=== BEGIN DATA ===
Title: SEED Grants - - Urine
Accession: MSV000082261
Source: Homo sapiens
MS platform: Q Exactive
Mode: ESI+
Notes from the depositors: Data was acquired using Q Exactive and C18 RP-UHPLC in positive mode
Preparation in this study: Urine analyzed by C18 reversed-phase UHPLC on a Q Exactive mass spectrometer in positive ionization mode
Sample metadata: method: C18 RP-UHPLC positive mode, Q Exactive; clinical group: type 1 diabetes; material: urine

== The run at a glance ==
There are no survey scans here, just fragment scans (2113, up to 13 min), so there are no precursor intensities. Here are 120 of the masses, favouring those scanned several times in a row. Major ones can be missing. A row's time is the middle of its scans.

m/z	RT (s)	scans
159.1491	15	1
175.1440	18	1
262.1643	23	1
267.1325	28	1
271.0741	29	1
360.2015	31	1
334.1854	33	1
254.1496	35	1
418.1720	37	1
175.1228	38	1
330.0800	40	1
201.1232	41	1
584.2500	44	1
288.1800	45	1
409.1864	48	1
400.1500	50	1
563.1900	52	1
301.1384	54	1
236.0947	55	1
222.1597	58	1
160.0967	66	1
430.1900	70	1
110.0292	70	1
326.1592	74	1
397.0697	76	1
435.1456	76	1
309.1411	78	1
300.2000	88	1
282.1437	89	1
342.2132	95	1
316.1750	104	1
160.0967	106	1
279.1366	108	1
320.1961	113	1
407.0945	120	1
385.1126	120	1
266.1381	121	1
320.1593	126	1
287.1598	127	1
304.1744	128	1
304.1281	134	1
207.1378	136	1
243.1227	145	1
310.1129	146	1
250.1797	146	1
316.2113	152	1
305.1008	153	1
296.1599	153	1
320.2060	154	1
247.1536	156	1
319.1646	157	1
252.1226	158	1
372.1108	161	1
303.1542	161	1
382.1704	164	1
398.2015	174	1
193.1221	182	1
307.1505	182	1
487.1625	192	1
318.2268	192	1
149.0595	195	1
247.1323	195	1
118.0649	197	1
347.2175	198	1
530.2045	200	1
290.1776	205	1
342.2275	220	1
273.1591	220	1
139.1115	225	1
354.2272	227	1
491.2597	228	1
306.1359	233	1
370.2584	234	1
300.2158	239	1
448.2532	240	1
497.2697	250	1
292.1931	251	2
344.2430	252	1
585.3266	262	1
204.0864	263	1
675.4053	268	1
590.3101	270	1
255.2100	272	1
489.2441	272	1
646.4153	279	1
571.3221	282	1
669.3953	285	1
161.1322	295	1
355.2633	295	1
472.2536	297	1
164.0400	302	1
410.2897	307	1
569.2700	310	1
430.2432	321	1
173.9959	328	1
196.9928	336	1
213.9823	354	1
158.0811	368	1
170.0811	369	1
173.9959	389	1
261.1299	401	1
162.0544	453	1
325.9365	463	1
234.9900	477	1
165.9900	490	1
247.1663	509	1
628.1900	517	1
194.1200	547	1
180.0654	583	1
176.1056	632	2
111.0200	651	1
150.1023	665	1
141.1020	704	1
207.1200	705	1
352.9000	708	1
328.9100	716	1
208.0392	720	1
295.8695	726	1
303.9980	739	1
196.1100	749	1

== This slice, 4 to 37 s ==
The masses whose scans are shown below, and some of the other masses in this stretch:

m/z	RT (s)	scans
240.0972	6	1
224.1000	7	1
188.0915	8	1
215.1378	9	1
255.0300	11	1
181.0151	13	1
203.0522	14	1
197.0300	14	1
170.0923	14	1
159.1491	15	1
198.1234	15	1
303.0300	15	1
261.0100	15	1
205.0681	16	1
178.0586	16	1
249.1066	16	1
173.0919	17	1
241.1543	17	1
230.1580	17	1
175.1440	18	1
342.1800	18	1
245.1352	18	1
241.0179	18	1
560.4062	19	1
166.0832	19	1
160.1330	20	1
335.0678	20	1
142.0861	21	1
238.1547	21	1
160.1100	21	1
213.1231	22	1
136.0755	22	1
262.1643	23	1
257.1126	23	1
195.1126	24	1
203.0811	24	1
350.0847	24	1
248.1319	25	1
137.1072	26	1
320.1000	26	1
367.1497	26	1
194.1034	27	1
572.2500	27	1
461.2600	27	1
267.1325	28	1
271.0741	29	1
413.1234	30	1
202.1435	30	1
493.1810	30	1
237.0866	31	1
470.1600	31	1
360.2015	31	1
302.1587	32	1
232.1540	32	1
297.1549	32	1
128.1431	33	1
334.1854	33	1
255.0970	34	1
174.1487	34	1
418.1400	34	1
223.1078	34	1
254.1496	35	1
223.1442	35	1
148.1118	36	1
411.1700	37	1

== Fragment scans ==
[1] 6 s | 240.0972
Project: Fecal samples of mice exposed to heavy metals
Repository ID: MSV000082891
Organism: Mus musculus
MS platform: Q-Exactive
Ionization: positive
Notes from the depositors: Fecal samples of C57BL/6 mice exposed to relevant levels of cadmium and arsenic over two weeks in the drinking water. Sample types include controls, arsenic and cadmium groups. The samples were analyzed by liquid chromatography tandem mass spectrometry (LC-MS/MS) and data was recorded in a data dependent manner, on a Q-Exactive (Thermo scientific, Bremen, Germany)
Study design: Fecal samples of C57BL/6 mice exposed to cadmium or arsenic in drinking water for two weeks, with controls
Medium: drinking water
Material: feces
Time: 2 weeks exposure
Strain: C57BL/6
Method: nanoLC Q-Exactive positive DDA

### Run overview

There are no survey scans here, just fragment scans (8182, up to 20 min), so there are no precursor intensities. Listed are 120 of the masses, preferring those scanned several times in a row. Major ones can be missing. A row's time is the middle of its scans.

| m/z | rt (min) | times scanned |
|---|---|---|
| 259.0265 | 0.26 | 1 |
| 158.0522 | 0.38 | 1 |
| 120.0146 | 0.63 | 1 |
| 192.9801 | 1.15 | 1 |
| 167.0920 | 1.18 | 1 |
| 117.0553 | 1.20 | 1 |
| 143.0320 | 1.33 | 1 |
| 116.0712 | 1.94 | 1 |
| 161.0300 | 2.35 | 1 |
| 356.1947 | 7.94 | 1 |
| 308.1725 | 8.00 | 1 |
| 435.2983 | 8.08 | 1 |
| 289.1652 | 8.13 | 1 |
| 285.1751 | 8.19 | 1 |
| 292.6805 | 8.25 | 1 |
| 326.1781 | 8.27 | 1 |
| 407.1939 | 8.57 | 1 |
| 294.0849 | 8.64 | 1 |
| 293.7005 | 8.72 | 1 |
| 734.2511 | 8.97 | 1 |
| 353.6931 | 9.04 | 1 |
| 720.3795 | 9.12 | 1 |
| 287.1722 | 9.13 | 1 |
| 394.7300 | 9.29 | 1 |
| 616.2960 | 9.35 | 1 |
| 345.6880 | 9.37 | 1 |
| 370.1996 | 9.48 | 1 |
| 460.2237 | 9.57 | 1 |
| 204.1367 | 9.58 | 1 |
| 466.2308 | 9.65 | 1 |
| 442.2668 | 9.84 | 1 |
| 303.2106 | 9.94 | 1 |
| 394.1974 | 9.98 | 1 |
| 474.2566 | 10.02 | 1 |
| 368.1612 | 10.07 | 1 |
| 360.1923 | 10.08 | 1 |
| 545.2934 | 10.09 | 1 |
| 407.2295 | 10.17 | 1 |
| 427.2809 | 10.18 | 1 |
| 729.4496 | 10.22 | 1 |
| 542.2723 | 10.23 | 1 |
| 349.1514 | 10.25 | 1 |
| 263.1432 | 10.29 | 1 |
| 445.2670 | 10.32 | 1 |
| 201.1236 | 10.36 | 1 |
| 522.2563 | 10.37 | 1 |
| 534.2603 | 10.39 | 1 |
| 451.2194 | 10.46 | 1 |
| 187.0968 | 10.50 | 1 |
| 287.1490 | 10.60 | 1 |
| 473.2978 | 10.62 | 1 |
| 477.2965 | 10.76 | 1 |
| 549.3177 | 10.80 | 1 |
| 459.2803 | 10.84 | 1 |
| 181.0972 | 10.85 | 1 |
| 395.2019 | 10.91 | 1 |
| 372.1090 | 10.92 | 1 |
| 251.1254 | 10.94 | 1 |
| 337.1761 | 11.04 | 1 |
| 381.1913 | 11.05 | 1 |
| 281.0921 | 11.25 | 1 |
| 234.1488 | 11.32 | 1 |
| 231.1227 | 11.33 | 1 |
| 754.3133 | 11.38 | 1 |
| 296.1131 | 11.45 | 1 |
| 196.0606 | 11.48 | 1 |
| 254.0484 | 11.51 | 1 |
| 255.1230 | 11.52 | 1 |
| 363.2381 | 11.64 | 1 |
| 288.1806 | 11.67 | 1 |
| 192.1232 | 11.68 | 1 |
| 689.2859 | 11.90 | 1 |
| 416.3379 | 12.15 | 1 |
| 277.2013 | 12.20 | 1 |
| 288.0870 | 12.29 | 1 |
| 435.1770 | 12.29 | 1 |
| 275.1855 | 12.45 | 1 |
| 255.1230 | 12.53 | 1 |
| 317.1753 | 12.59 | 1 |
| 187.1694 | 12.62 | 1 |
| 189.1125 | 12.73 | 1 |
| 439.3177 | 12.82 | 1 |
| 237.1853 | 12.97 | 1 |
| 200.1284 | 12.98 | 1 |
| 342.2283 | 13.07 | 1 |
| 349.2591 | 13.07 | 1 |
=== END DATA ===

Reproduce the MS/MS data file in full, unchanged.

Title: SEED Grants - - Urine
Accession: MSV000082261
Source: Homo sapiens
MS platform: Q Exactive
Mode: ESI+
Notes from the depositors: Data was acquired using Q Exactive and C18 RP-UHPLC in positive mode
Preparation in this study: Urine analyzed by C18 reversed-phase UHPLC on a Q Exactive mass spectrometer in positive ionization mode
Sample metadata: method: C18 RP-UHPLC positive mode, Q Exactive; clinical group: type 1 diabetes; material: urine

== The run at a glance ==
There are no survey scans here, just fragment scans (2113, up to 13 min), so there are no precursor intensities. Here are 120 of the masses, favouring those scanned several times in a row. Major ones can be missing. A row's time is the middle of its scans.

m/z	RT (s)	scans
159.1491	15	1
175.1440	18	1
262.1643	23	1
267.1325	28	1
271.0741	29	1
360.2015	31	1
334.1854	33	1
254.1496	35	1
418.1720	37	1
175.1228	38	1
330.0800	40	1
201.1232	41	1
584.2500	44	1
288.1800	45	1
409.1864	48	1
400.1500	50	1
563.1900	52	1
301.1384	54	1
236.0947	55	1
222.1597	58	1
160.0967	66	1
430.1900	70	1
110.0292	70	1
326.1592	74	1
397.0697	76	1
435.1456	76	1
309.1411	78	1
300.2000	88	1
282.1437	89	1
342.2132	95	1
316.1750	104	1
160.0967	106	1
279.1366	108	1
320.1961	113	1
407.0945	120	1
385.1126	120	1
266.1381	121	1
320.1593	126	1
287.1598	127	1
304.1744	128	1
304.1281	134	1
207.1378	136	1
243.1227	145	1
310.1129	146	1
250.1797	146	1
316.2113	152	1
305.1008	153	1
296.1599	153	1
320.2060	154	1
247.1536	156	1
319.1646	157	1
252.1226	158	1
372.1108	161	1
303.1542	161	1
382.1704	164	1
398.2015	174	1
193.1221	182	1
307.1505	182	1
487.1625	192	1
318.2268	192	1
149.0595	195	1
247.1323	195	1
118.0649	197	1
347.2175	198	1
530.2045	200	1
290.1776	205	1
342.2275	220	1
273.1591	220	1
139.1115	225	1
354.2272	227	1
491.2597	228	1
306.1359	233	1
370.2584	234	1
300.2158	239	1
448.2532	240	1
497.2697	250	1
292.1931	251	2
344.2430	252	1
585.3266	262	1
204.0864	263	1
675.4053	268	1
590.3101	270	1
255.2100	272	1
489.2441	272	1
646.4153	279	1
571.3221	282	1
669.3953	285	1
161.1322	295	1
355.2633	295	1
472.2536	297	1
164.0400	302	1
410.2897	307	1
569.2700	310	1
430.2432	321	1
173.9959	328	1
196.9928	336	1
213.9823	354	1
158.0811	368	1
170.0811	369	1
173.9959	389	1
261.1299	401	1
162.0544	453	1
325.9365	463	1
234.9900	477	1
165.9900	490	1
247.1663	509	1
628.1900	517	1
194.1200	547	1
180.0654	583	1
176.1056	632	2
111.0200	651	1
150.1023	665	1
141.1020	704	1
207.1200	705	1
352.9000	708	1
328.9100	716	1
208.0392	720	1
295.8695	726	1
303.9980	739	1
196.1100	749	1

== This slice, 4 to 37 s ==
The masses whose scans are shown below, and some of the other masses in this stretch:

m/z	RT (s)	scans
240.0972	6	1
224.1000	7	1
188.0915	8	1
215.1378	9	1
255.0300	11	1
181.0151	13	1
203.0522	14	1
197.0300	14	1
170.0923	14	1
159.1491	15	1
198.1234	15	1
303.0300	15	1
261.0100	15	1
205.0681	16	1
178.0586	16	1
249.1066	16	1
173.0919	17	1
241.1543	17	1
230.1580	17	1
175.1440	18	1
342.1800	18	1
245.1352	18	1
241.0179	18	1
560.4062	19	1
166.0832	19	1
160.1330	20	1
335.0678	20	1
142.0861	21	1
238.1547	21	1
160.1100	21	1
213.1231	22	1
136.0755	22	1
262.1643	23	1
257.1126	23	1
195.1126	24	1
203.0811	24	1
350.0847	24	1
248.1319	25	1
137.1072	26	1
320.1000	26	1
367.1497	26	1
194.1034	27	1
572.2500	27	1
461.2600	27	1
267.1325	28	1
271.0741	29	1
413.1234	30	1
202.1435	30	1
493.1810	30	1
237.0866	31	1
470.1600	31	1
360.2015	31	1
302.1587	32	1
232.1540	32	1
297.1549	32	1
128.1431	33	1
334.1854	33	1
255.0970	34	1
174.1487	34	1
418.1400	34	1
223.1078	34	1
254.1496	35	1
223.1442	35	1
148.1118	36	1
411.1700	37	1

== Fragment scans ==
[1] 6 s | 240.0972
Project: Fecal samples of mice exposed to heavy metals
Repository ID: MSV000082891
Organism: Mus musculus
MS platform: Q-Exactive
Ionization: positive
Notes from the depositors: Fecal samples of C57BL/6 mice exposed to relevant levels of cadmium and arsenic over two weeks in the drinking water. Sample types include controls, arsenic and cadmium groups. The samples were analyzed by liquid chromatography tandem mass spectrometry (LC-MS/MS) and data was recorded in a data dependent manner, on a Q-Exactive (Thermo scientific, Bremen, Germany)
Study design: Fecal samples of C57BL/6 mice exposed to cadmium or arsenic in drinking water for two weeks, with controls
Medium: drinking water
Material: feces
Time: 2 weeks exposure
Strain: C57BL/6
Method: nanoLC Q-Exactive positive DDA

### Run overview

There are no survey scans here, just fragment scans (8182, up to 20 min), so there are no precursor intensities. Listed are 120 of the masses, preferring those scanned several times in a row. Major ones can be missing. A row's time is the middle of its scans.

| m/z | rt (min) | times scanned |
|---|---|---|
| 259.0265 | 0.26 | 1 |
| 158.0522 | 0.38 | 1 |
| 120.0146 | 0.63 | 1 |
| 192.9801 | 1.15 | 1 |
| 167.0920 | 1.18 | 1 |
| 117.0553 | 1.20 | 1 |
| 143.0320 | 1.33 | 1 |
| 116.0712 | 1.94 | 1 |
| 161.0300 | 2.35 | 1 |
| 356.1947 | 7.94 | 1 |
| 308.1725 | 8.00 | 1 |
| 435.2983 | 8.08 | 1 |
| 289.1652 | 8.13 | 1 |
| 285.1751 | 8.19 | 1 |
| 292.6805 | 8.25 | 1 |
| 326.1781 | 8.27 | 1 |
| 407.1939 | 8.57 | 1 |
| 294.0849 | 8.64 | 1 |
| 293.7005 | 8.72 | 1 |
| 734.2511 | 8.97 | 1 |
| 353.6931 | 9.04 | 1 |
| 720.3795 | 9.12 | 1 |
| 287.1722 | 9.13 | 1 |
| 394.7300 | 9.29 | 1 |
| 616.2960 | 9.35 | 1 |
| 345.6880 | 9.37 | 1 |
| 370.1996 | 9.48 | 1 |
| 460.2237 | 9.57 | 1 |
| 204.1367 | 9.58 | 1 |
| 466.2308 | 9.65 | 1 |
| 442.2668 | 9.84 | 1 |
| 303.2106 | 9.94 | 1 |
| 394.1974 | 9.98 | 1 |
| 474.2566 | 10.02 | 1 |
| 368.1612 | 10.07 | 1 |
| 360.1923 | 10.08 | 1 |
| 545.2934 | 10.09 | 1 |
| 407.2295 | 10.17 | 1 |
| 427.2809 | 10.18 | 1 |
| 729.4496 | 10.22 | 1 |
| 542.2723 | 10.23 | 1 |
| 349.1514 | 10.25 | 1 |
| 263.1432 | 10.29 | 1 |
| 445.2670 | 10.32 | 1 |
| 201.1236 | 10.36 | 1 |
| 522.2563 | 10.37 | 1 |
| 534.2603 | 10.39 | 1 |
| 451.2194 | 10.46 | 1 |
| 187.0968 | 10.50 | 1 |
| 287.1490 | 10.60 | 1 |
| 473.2978 | 10.62 | 1 |
| 477.2965 | 10.76 | 1 |
| 549.3177 | 10.80 | 1 |
| 459.2803 | 10.84 | 1 |
| 181.0972 | 10.85 | 1 |
| 395.2019 | 10.91 | 1 |
| 372.1090 | 10.92 | 1 |
| 251.1254 | 10.94 | 1 |
| 337.1761 | 11.04 | 1 |
| 381.1913 | 11.05 | 1 |
| 281.0921 | 11.25 | 1 |
| 234.1488 | 11.32 | 1 |
| 231.1227 | 11.33 | 1 |
| 754.3133 | 11.38 | 1 |
| 296.1131 | 11.45 | 1 |
| 196.0606 | 11.48 | 1 |
| 254.0484 | 11.51 | 1 |
| 255.1230 | 11.52 | 1 |
| 363.2381 | 11.64 | 1 |
| 288.1806 | 11.67 | 1 |
| 192.1232 | 11.68 | 1 |
| 689.2859 | 11.90 | 1 |
| 416.3379 | 12.15 | 1 |
| 277.2013 | 12.20 | 1 |
| 288.0870 | 12.29 | 1 |
| 435.1770 | 12.29 | 1 |
| 275.1855 | 12.45 | 1 |
| 255.1230 | 12.53 | 1 |
| 317.1753 | 12.59 | 1 |
| 187.1694 | 12.62 | 1 |
| 189.1125 | 12.73 | 1 |
| 439.3177 | 12.82 | 1 |
| 237.1853 | 12.97 | 1 |
| 200.1284 | 12.98 | 1 |
| 342.2283 | 13.07 | 1 |
| 349.2591 | 13.07 | 1 |